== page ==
Endorsing Amendment 1 and Prop B
The Secretary of State has officially certified the Clean Missouri ethics initiative as Amendment 1 on the November ballot. The League of Women Voters of Missouri has endorsed this reform package to clean up Missouri politics by banning most lobbyist gifts, lowering contribution limits for legislative races, and making other needed reforms.
“Amendment 1 is our chance to increase fairness, integrity and transparency in government,” says LWVMO President Kathleen Boswell. “Year after year, politicians are re-elected with big money, in districts drawn by politicians and party insiders. Amendment 1 limits the influence of special interests in the legislature and ensures no party is given an unfair advantage when redistricting occurs after the next census. Amendment 1 establishes clear, transparent criteria to ensure fair and competitive maps, which are reviewed by a citizens’ commission.”
Amendment 1 sets the following criteria, in order of priority, for drawing new legislative seats after each census:
– Make districts as equal in population as practicable;
– Comply with requirements of U.S. Constitution and applicable federal laws, such as the Voting Rights Act of 1965;
– Promote partisan fairness, which would be defined as parties being able to translate their popular support into legislative representation with about equal efficiency;
– Promote competitiveness, which would be defined as parties’ representation in the state legislature being similarly responsive to changes in the electorate’s preferences;
– Create districts composed of contiguous territory;
– Create districts which coincide with the boundaries of political subdivisions of the state; and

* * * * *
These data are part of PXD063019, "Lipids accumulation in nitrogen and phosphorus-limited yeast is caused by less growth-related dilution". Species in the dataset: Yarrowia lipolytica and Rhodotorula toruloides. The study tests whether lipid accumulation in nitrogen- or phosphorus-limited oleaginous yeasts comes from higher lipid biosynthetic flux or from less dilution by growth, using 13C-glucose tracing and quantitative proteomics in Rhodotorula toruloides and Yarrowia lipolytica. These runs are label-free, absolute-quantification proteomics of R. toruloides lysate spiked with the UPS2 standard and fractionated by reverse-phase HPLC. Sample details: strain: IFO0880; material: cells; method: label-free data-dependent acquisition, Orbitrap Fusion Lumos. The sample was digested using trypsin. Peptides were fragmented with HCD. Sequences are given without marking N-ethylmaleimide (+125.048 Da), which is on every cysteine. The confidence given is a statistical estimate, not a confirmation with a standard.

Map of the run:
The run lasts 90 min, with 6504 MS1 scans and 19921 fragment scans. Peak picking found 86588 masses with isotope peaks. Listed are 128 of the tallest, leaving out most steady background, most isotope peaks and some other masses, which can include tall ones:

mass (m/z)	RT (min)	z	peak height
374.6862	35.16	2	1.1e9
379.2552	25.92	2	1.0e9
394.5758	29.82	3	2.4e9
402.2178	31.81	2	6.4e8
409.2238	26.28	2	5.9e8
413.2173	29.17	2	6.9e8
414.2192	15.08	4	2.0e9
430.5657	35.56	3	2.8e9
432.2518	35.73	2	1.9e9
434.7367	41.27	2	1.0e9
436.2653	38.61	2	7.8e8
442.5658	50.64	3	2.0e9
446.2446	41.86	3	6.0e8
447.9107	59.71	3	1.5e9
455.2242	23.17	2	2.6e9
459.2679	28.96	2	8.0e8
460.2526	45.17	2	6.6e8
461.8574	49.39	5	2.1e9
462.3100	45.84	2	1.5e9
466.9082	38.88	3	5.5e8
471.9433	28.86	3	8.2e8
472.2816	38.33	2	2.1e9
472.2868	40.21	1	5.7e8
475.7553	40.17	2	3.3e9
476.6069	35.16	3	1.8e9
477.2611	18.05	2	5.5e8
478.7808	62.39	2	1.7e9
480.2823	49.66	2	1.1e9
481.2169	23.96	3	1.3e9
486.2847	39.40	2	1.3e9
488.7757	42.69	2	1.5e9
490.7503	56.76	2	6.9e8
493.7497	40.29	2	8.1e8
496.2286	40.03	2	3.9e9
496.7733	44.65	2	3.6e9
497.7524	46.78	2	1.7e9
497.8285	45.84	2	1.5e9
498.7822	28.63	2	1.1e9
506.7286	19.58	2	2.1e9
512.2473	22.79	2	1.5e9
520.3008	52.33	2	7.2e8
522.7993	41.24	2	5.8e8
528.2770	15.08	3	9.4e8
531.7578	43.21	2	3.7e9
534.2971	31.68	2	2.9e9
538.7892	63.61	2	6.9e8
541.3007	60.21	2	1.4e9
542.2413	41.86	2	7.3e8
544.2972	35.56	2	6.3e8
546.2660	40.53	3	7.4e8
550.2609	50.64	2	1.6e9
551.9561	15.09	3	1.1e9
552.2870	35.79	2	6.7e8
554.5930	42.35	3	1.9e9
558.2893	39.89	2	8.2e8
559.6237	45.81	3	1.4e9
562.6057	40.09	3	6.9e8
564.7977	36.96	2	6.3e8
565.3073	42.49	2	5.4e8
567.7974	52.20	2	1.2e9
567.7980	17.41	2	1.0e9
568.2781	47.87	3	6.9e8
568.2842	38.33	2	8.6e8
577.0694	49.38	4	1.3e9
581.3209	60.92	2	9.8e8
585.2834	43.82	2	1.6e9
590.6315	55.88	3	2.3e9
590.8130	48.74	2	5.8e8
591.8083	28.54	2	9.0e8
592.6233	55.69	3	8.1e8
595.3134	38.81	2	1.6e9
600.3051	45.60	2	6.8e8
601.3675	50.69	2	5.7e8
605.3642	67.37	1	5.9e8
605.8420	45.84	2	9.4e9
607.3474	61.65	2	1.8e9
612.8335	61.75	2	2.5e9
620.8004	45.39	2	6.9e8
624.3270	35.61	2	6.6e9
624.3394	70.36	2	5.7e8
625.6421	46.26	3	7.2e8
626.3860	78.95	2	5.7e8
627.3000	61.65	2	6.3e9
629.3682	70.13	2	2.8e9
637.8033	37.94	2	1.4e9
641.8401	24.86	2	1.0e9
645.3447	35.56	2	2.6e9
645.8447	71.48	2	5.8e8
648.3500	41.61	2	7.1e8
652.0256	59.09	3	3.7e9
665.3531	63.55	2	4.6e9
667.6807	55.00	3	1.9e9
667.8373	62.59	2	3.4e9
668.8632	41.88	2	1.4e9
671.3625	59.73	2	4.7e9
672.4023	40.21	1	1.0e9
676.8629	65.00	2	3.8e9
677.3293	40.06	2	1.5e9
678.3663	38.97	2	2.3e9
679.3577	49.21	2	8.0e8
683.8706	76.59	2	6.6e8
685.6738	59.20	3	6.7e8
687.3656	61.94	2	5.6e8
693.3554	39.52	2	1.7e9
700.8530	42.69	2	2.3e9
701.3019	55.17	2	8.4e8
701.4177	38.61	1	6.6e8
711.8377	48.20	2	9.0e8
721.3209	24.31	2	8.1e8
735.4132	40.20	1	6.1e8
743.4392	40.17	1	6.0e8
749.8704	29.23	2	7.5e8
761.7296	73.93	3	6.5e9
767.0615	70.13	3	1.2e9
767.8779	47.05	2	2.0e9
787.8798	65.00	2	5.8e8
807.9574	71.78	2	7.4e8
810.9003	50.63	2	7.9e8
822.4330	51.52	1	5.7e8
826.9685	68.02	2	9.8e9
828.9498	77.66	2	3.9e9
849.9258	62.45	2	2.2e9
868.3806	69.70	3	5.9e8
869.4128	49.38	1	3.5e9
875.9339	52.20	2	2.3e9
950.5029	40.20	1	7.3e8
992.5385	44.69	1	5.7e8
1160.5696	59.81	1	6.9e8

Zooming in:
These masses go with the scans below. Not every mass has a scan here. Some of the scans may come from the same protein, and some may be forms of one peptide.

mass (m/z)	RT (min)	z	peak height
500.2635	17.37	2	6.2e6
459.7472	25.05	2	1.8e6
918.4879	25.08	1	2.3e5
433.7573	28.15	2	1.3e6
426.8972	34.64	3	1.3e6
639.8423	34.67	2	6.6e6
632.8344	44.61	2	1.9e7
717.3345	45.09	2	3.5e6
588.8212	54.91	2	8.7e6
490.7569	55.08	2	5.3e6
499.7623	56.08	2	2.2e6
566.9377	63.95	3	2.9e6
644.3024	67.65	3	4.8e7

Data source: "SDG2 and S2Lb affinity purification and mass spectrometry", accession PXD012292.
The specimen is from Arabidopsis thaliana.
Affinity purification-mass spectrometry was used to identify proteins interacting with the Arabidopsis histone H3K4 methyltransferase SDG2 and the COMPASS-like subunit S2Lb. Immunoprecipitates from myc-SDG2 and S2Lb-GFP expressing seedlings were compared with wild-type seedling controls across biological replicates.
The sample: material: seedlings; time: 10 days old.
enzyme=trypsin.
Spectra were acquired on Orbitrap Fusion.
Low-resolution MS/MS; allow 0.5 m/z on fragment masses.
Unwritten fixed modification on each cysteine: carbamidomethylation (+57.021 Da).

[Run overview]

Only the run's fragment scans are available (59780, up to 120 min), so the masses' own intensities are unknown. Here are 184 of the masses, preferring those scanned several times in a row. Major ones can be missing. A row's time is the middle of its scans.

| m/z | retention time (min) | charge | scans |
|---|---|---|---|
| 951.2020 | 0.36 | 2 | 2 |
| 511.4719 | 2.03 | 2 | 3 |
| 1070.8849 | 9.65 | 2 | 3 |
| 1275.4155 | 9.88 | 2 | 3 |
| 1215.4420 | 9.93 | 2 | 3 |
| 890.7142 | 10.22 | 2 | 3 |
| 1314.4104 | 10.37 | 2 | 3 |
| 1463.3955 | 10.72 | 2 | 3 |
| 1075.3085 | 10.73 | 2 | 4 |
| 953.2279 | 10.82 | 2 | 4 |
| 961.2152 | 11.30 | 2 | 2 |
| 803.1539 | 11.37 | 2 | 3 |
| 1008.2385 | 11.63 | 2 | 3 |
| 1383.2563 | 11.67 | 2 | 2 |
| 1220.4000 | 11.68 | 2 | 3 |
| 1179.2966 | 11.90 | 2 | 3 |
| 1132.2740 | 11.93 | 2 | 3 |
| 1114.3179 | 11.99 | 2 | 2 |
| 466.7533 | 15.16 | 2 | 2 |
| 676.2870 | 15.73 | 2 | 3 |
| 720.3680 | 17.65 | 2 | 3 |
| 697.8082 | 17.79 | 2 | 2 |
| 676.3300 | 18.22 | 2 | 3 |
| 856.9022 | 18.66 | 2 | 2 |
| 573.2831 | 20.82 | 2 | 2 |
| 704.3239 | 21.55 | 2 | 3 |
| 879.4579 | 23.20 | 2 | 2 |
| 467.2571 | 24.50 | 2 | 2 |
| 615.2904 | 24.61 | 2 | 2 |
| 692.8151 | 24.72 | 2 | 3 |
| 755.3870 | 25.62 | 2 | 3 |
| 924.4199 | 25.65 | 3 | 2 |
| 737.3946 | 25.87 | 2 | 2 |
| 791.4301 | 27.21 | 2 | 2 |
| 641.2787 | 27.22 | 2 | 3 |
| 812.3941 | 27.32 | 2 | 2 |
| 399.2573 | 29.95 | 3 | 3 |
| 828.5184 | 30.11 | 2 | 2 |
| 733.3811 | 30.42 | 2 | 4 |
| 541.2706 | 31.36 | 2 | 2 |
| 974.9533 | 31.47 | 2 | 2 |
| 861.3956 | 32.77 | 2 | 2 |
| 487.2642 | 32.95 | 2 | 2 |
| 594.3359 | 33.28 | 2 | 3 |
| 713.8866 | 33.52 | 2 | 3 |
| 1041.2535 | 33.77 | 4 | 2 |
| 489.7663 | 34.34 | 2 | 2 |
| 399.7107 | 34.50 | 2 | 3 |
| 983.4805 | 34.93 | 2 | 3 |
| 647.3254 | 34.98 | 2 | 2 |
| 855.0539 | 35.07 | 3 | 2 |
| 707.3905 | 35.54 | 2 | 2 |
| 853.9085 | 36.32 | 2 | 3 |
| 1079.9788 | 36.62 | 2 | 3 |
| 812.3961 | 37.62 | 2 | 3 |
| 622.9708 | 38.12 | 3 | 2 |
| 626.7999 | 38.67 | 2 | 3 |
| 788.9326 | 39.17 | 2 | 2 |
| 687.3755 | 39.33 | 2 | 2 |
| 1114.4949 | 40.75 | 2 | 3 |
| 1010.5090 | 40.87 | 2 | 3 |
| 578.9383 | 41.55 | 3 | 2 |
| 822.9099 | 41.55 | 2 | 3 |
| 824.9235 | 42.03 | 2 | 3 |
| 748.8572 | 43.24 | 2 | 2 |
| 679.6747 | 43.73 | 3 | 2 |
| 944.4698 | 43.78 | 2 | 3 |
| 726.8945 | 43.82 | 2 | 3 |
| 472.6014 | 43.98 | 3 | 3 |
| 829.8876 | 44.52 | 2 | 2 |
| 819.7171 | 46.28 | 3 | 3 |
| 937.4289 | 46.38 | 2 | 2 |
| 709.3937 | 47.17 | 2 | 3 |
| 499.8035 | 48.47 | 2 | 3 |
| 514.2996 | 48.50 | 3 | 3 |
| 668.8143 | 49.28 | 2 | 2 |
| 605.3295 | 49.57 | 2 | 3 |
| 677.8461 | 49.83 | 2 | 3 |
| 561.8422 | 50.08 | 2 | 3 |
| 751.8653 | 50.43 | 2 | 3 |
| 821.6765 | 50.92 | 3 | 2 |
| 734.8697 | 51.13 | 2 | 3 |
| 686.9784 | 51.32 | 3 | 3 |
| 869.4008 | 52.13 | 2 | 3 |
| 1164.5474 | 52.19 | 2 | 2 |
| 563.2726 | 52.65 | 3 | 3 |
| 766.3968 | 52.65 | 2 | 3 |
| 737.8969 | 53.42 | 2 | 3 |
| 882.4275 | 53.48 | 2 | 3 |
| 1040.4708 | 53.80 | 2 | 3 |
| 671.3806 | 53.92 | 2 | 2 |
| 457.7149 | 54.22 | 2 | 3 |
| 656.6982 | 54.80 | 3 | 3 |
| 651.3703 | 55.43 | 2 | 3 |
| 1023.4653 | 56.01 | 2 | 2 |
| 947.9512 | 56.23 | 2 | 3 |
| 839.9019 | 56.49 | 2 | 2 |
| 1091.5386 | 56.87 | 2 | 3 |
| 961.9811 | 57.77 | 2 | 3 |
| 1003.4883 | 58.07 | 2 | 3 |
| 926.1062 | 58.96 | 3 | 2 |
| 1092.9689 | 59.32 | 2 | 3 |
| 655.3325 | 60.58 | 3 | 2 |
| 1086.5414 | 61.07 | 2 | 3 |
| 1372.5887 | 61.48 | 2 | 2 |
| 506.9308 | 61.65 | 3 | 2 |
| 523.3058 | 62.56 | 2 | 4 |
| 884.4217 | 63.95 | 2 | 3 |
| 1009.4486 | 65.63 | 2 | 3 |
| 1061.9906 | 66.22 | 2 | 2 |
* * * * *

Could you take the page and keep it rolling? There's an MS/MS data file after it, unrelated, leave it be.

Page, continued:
– Create districts compact in form.
Several League leaders held news conferences across the state on Aug. 14 and 15 to support Amendment 1. Pictured below is the Jefferson City event where LWV President Kathleen Boswell, Secretary Louise Wilkerson and board member Marilyn McLeod spoke. Click here for news coverage of the Springfield news conference.
“The League’s position is that political and racial gerrymandering distorts and undermines representative democracy by allowing officials to select voters, rather than allowing voters to elect their officials,” Marilyn McLeod said. “Amendment 1 is our chance to clean up state politics.”
The last week of the legislative session, Nancy Miller testified in Jefferson City against HJR100, a bill that would have undermined CLEAN Missouri’s redistricting changes. She stressed the LWV position that political and racial gerrymandering distorts and undermines representative democracy by allowing officials to select their voters rather than voters to elect their officials.
Minimum Wage Position Approved
At the May 4 meeting, the State Board accepted as the LWVMO position the St. Louis study group’s recommendations to support raising the minimum wage to advance self-sufficiency for individuals and families.
Seven of the eight local League of Women Voters are supporting Raise Up Missouri’s initiative that will be on the ballot in November as Proposition B. It would raise Missouri’s minimum wage to 8.60 in 2019, $9.45 in 2020, $10.30 in 2021, $11.15 in 2022, and $12 an hour in 2023. This increase is estimated to positively affect 23 percent of Missouri’s population.